"I don't think there's any single base that is 100% a good fit" to house USSPACECOM in its entirety, Weeden told "But there are a couple that make more sense than the others." Other than Peterson, Schriever Air Force Base in Colorado "is where most of the command and control for military satellites is done from."






Army Announces Unit Deployments to Afghanistan, Iraq and Korea  

Paratroopers assigned to the 3rd Brigade Combat Team, 82nd Airborne Division load an Airforce C-17 Globemaster aircraft to conduct Operation Panther Storm on Thursday, March 28 at Fort Bragg’s Pope Army Airfield. (U.S. Army/ Sgt. Taylor Hoganson)

Paratroopers assigned to the 3rd Brigade Combat Team, 82nd Airborne Division load an Airforce C-17 Globemaster aircraft to conduct Operation Panther Storm on Thursday, March 28, 2019 at Fort Bragg’s Pope Army Airfield. (U.S. Army/ Sergeant Taylor Hoganson)


April 8, 2019 --- | By Matthew Cox


U.S. Army Brigade Combat Teams (BCT) will deploy this summer to Afghanistan, Iraq and Korea to participate in ongoing rotations. The 82nd Airborne Division's 3rd Brigade Combat Team, stationed at Fort Bragg, North Carolina, will deploy to Afghanistan to replace 2nd Brigade Combat Team, 10th Mountain Division, in support of Operation Freedom's Sentinel.


"Our great paratroopers are honored to answer our nation's call to deploy overseas," Colonel Art Sellers, Commander of the 3rd BCT, said in the release. "We stand eager and ready to work alongside our Afghan and coalition partners toward mission success in support of Operation Freedom's Sentinel." The Army will deploy the 1st Stryker Brigade Combat Team, 25th Infantry Division, out of Fort Wainwright, Alaska, to replace the 101st Airborne Division's 1st Brigade Combat Team in support of Operation Inherent Resolve in Iraq.


"We are privileged to be joining the international coalition that will defeat ISIS and set conditions for increased regional stability," Colonel Matthew Brown, Commander of the 1st SBCT, said, referring to the Islamic State of Iraq and Syria. "The Arctic Wolves are trained, equipped and exceptionally well led. The brigade has readied itself for any mission." Meanwhile, the 3rd Armored Brigade Combat Team, 1st Cavalry Division, at Fort Hood, Texas, will replace the 1st Armored Division's 3rd Armored Brigade Combat Team in Korea.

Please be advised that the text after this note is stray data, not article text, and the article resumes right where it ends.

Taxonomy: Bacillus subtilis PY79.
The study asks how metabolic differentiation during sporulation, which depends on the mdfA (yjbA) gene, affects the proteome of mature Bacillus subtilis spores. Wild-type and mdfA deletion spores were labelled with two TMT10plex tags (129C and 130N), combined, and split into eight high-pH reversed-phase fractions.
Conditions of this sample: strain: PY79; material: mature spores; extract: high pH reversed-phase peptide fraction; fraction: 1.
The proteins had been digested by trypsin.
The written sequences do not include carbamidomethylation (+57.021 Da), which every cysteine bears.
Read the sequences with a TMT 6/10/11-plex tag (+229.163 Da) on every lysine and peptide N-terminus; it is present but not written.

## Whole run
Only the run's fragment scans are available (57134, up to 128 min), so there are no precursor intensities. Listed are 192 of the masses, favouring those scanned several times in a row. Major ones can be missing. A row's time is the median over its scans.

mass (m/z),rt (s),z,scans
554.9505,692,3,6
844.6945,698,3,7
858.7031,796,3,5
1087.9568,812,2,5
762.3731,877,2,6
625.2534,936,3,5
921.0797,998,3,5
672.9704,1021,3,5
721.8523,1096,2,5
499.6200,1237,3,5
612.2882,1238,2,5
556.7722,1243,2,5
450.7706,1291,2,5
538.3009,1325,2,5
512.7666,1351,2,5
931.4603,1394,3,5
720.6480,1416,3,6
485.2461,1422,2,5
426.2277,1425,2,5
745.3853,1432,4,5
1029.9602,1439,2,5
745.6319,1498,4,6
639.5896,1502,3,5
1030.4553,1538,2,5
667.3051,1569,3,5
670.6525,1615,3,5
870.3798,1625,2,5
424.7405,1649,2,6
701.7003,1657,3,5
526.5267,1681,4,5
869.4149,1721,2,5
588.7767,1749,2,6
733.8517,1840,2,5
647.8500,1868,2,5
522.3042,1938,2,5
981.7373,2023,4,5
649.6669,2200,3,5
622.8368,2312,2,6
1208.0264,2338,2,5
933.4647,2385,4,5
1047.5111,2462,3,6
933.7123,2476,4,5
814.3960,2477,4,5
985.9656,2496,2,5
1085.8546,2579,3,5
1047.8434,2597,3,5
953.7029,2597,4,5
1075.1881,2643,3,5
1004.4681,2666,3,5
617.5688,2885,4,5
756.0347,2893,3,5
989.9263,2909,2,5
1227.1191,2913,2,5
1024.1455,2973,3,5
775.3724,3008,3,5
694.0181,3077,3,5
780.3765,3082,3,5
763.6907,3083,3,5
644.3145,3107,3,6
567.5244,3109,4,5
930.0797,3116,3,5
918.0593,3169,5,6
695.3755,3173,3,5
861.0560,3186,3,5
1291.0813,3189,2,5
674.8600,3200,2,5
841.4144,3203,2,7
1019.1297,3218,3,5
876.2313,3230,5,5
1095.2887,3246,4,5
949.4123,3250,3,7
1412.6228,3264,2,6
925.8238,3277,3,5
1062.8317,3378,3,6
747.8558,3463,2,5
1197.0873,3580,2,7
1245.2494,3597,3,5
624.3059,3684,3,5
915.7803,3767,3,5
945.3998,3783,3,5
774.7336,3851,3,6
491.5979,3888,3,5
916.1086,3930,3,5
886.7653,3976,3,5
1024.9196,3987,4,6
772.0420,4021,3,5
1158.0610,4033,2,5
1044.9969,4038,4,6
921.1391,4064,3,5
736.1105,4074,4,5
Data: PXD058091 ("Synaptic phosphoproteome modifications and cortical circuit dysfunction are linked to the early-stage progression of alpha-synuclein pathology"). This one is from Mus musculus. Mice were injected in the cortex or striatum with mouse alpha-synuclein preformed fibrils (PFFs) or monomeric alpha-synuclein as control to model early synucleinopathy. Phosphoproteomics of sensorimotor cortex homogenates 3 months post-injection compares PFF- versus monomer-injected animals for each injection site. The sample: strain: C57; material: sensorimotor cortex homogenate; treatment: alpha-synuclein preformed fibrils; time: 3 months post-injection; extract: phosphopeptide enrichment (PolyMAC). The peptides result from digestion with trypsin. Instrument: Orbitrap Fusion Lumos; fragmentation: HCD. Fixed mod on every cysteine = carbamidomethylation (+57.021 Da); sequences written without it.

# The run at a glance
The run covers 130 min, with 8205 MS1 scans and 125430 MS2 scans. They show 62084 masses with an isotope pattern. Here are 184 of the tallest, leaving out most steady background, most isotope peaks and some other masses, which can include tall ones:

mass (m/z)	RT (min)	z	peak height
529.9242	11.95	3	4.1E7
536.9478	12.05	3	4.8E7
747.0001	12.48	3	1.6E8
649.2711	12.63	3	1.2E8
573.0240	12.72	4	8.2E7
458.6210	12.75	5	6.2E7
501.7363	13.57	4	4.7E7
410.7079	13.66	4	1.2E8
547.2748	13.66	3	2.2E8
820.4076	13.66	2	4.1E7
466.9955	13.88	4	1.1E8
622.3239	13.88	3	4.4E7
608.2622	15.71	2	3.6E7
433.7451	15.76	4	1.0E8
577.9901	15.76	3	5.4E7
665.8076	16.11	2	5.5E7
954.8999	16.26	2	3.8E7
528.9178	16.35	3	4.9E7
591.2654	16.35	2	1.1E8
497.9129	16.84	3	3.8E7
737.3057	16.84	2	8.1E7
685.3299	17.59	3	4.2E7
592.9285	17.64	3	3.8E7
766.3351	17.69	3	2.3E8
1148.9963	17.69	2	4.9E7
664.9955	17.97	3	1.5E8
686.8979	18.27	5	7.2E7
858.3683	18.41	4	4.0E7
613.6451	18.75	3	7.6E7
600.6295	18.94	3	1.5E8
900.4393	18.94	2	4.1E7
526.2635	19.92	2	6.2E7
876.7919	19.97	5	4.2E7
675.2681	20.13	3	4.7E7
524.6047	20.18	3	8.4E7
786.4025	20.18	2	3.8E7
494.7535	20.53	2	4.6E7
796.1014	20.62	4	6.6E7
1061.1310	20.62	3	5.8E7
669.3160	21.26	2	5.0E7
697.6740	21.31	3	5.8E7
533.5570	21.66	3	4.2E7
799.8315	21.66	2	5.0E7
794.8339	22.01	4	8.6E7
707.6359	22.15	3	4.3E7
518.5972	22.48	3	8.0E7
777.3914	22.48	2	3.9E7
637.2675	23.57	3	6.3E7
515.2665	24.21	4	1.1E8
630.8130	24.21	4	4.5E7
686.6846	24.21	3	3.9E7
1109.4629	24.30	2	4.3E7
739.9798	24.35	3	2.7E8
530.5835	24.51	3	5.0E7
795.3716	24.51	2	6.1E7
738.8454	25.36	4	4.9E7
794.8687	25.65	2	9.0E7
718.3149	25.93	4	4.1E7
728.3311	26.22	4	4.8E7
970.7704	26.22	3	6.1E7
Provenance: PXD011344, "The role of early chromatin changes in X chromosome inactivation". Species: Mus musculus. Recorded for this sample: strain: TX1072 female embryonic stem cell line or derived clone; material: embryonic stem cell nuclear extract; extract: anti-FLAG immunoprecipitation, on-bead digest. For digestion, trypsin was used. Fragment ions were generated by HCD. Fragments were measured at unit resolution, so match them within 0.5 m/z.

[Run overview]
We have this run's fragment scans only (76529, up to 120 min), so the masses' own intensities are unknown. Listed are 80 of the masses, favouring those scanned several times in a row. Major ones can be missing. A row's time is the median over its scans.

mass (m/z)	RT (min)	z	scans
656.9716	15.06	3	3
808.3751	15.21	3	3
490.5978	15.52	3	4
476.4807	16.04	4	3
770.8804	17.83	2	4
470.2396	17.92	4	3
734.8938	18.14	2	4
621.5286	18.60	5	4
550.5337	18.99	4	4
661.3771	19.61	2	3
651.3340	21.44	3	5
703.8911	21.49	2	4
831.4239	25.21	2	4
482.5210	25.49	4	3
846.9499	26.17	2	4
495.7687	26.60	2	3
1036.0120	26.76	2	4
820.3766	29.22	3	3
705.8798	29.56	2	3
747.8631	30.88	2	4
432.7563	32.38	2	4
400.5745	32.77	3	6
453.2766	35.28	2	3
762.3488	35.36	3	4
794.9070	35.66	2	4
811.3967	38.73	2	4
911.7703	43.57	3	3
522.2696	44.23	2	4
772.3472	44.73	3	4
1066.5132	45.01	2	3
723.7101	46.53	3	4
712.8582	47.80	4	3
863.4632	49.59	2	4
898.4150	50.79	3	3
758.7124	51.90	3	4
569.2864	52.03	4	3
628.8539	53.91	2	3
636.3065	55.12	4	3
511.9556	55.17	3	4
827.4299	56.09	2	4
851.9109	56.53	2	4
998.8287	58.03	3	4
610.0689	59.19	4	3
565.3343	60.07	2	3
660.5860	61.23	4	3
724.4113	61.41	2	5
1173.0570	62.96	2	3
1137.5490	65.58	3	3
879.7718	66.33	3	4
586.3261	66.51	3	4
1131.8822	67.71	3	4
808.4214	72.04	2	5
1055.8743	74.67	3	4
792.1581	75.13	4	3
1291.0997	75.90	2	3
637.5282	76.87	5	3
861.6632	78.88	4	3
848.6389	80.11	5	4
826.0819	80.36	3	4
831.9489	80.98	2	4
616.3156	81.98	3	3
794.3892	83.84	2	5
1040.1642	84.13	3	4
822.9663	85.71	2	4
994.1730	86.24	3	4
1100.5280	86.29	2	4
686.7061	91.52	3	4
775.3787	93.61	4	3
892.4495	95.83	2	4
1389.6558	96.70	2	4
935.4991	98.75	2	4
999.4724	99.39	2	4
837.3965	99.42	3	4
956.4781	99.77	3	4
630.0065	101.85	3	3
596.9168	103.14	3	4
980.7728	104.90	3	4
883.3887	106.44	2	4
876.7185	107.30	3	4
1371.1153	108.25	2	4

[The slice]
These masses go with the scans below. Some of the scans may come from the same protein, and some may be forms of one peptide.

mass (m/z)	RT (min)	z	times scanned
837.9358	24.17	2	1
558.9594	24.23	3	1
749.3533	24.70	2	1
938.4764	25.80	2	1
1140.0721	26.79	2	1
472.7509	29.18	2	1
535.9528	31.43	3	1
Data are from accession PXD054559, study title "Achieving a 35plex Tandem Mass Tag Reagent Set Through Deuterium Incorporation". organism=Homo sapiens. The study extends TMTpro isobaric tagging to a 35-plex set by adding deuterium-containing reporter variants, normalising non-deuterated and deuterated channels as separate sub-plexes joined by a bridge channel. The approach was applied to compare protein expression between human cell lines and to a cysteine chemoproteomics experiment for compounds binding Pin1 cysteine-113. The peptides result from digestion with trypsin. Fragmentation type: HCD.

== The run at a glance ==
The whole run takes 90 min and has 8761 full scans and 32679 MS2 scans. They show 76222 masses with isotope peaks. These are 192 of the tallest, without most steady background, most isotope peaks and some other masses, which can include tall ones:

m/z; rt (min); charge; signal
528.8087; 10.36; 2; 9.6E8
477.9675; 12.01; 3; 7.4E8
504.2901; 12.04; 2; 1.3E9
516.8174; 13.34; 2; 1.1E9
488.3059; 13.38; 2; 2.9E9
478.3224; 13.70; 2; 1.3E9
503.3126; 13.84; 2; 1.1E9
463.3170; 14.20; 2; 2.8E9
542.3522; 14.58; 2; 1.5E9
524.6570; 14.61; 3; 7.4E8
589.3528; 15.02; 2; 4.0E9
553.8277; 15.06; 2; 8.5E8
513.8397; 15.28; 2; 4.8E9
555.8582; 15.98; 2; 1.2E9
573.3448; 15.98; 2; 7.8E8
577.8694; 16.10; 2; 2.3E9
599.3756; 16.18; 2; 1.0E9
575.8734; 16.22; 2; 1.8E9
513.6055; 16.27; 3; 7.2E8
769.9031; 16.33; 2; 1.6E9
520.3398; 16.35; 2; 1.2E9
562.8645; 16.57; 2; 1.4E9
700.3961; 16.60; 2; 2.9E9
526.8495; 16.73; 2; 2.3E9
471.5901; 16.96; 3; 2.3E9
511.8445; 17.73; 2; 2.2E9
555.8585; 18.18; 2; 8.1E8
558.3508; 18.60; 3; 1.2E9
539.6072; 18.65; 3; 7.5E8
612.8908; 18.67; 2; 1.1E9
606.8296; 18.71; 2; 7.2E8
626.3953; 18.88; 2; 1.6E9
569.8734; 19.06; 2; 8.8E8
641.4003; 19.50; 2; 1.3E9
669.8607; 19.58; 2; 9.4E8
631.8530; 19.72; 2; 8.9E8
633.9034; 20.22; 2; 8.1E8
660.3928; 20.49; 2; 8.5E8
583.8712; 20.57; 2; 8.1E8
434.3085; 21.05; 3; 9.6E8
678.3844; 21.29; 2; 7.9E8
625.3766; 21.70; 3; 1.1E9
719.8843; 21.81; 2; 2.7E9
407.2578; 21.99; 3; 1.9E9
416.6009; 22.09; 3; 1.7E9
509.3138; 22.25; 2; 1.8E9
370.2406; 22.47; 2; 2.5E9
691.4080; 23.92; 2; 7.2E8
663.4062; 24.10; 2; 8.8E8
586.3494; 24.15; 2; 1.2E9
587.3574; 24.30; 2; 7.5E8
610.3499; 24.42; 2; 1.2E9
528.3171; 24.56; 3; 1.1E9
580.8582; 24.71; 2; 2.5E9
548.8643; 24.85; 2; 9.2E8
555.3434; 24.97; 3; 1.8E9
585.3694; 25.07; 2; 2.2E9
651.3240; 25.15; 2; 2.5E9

"The Greywolf brigade is a highly trained and professional team of soldiers, always ready to answer our nation's call," Colonel Kevin Capra, Commander of the 3rd ABCT, said in a news release. "We look forward to once again working with our Korean partners and strengthening our nation's alliance. After months of intense training, I know our troopers are ready and able to support this mission."




Navy's Unmanned 'Ghost Fleet' Remain Shrouded in Secrecy  

The unmanned prototype ship ‘Sea Hunter’ is part of the Anti-Submarine Warfare (ASW) Continuous Trail Unmanned Vessel (ACTUV) program. (U.S. Navy)

The unmanned prototype ship ‘Sea Hunter’ is part of the Anti-Submarine Warfare (ASW) Continuous Trail Unmanned Vessel (ACTUV) program. (U.S. Navy)


April 3, 2019 --- | By Gina Harkins


As the Navy advances plans for a 10-ship "ghost fleet," leaders are assessing how much decision-making power to give large unmanned vessels that can operate without any humans aboard. The Navy wants $400 million in fiscal 2020 to build 2 "large unmanned surface vessels." Budget documents show service leaders plan to request $2.7 billion to build 10 of the ships over the next 5 years.


But with the programs still largely in the research and development phase, the plans raise questions about what the Navy is actually planning to buy, and how those ships would function in the real world. Not only is it unclear exactly what these future unmanned ships will look like, but also what capabilities they'll have.


"Doing research and development and figuring out exactly the capabilities that we need, it's critical," James Geurts, the Navy's Assistant Secretary for research, development and acquisition. "...The real R&D is in a lot of the guts: the autonomy, the decision-making, how are we going to control it, how are we going to do those things?"


The service has completed the first phase of testing on its large unmanned surface vessel, Geurts said, but much about those plans is shrouded in secrecy. Earlier this year, the Navy's 132-foot-long medium-unmanned vessel named Sea Hunter sailed from California to Hawaii and back again, mostly without anyone aboard. Officials declined to talk to about the transit, citing operational security while it's in development.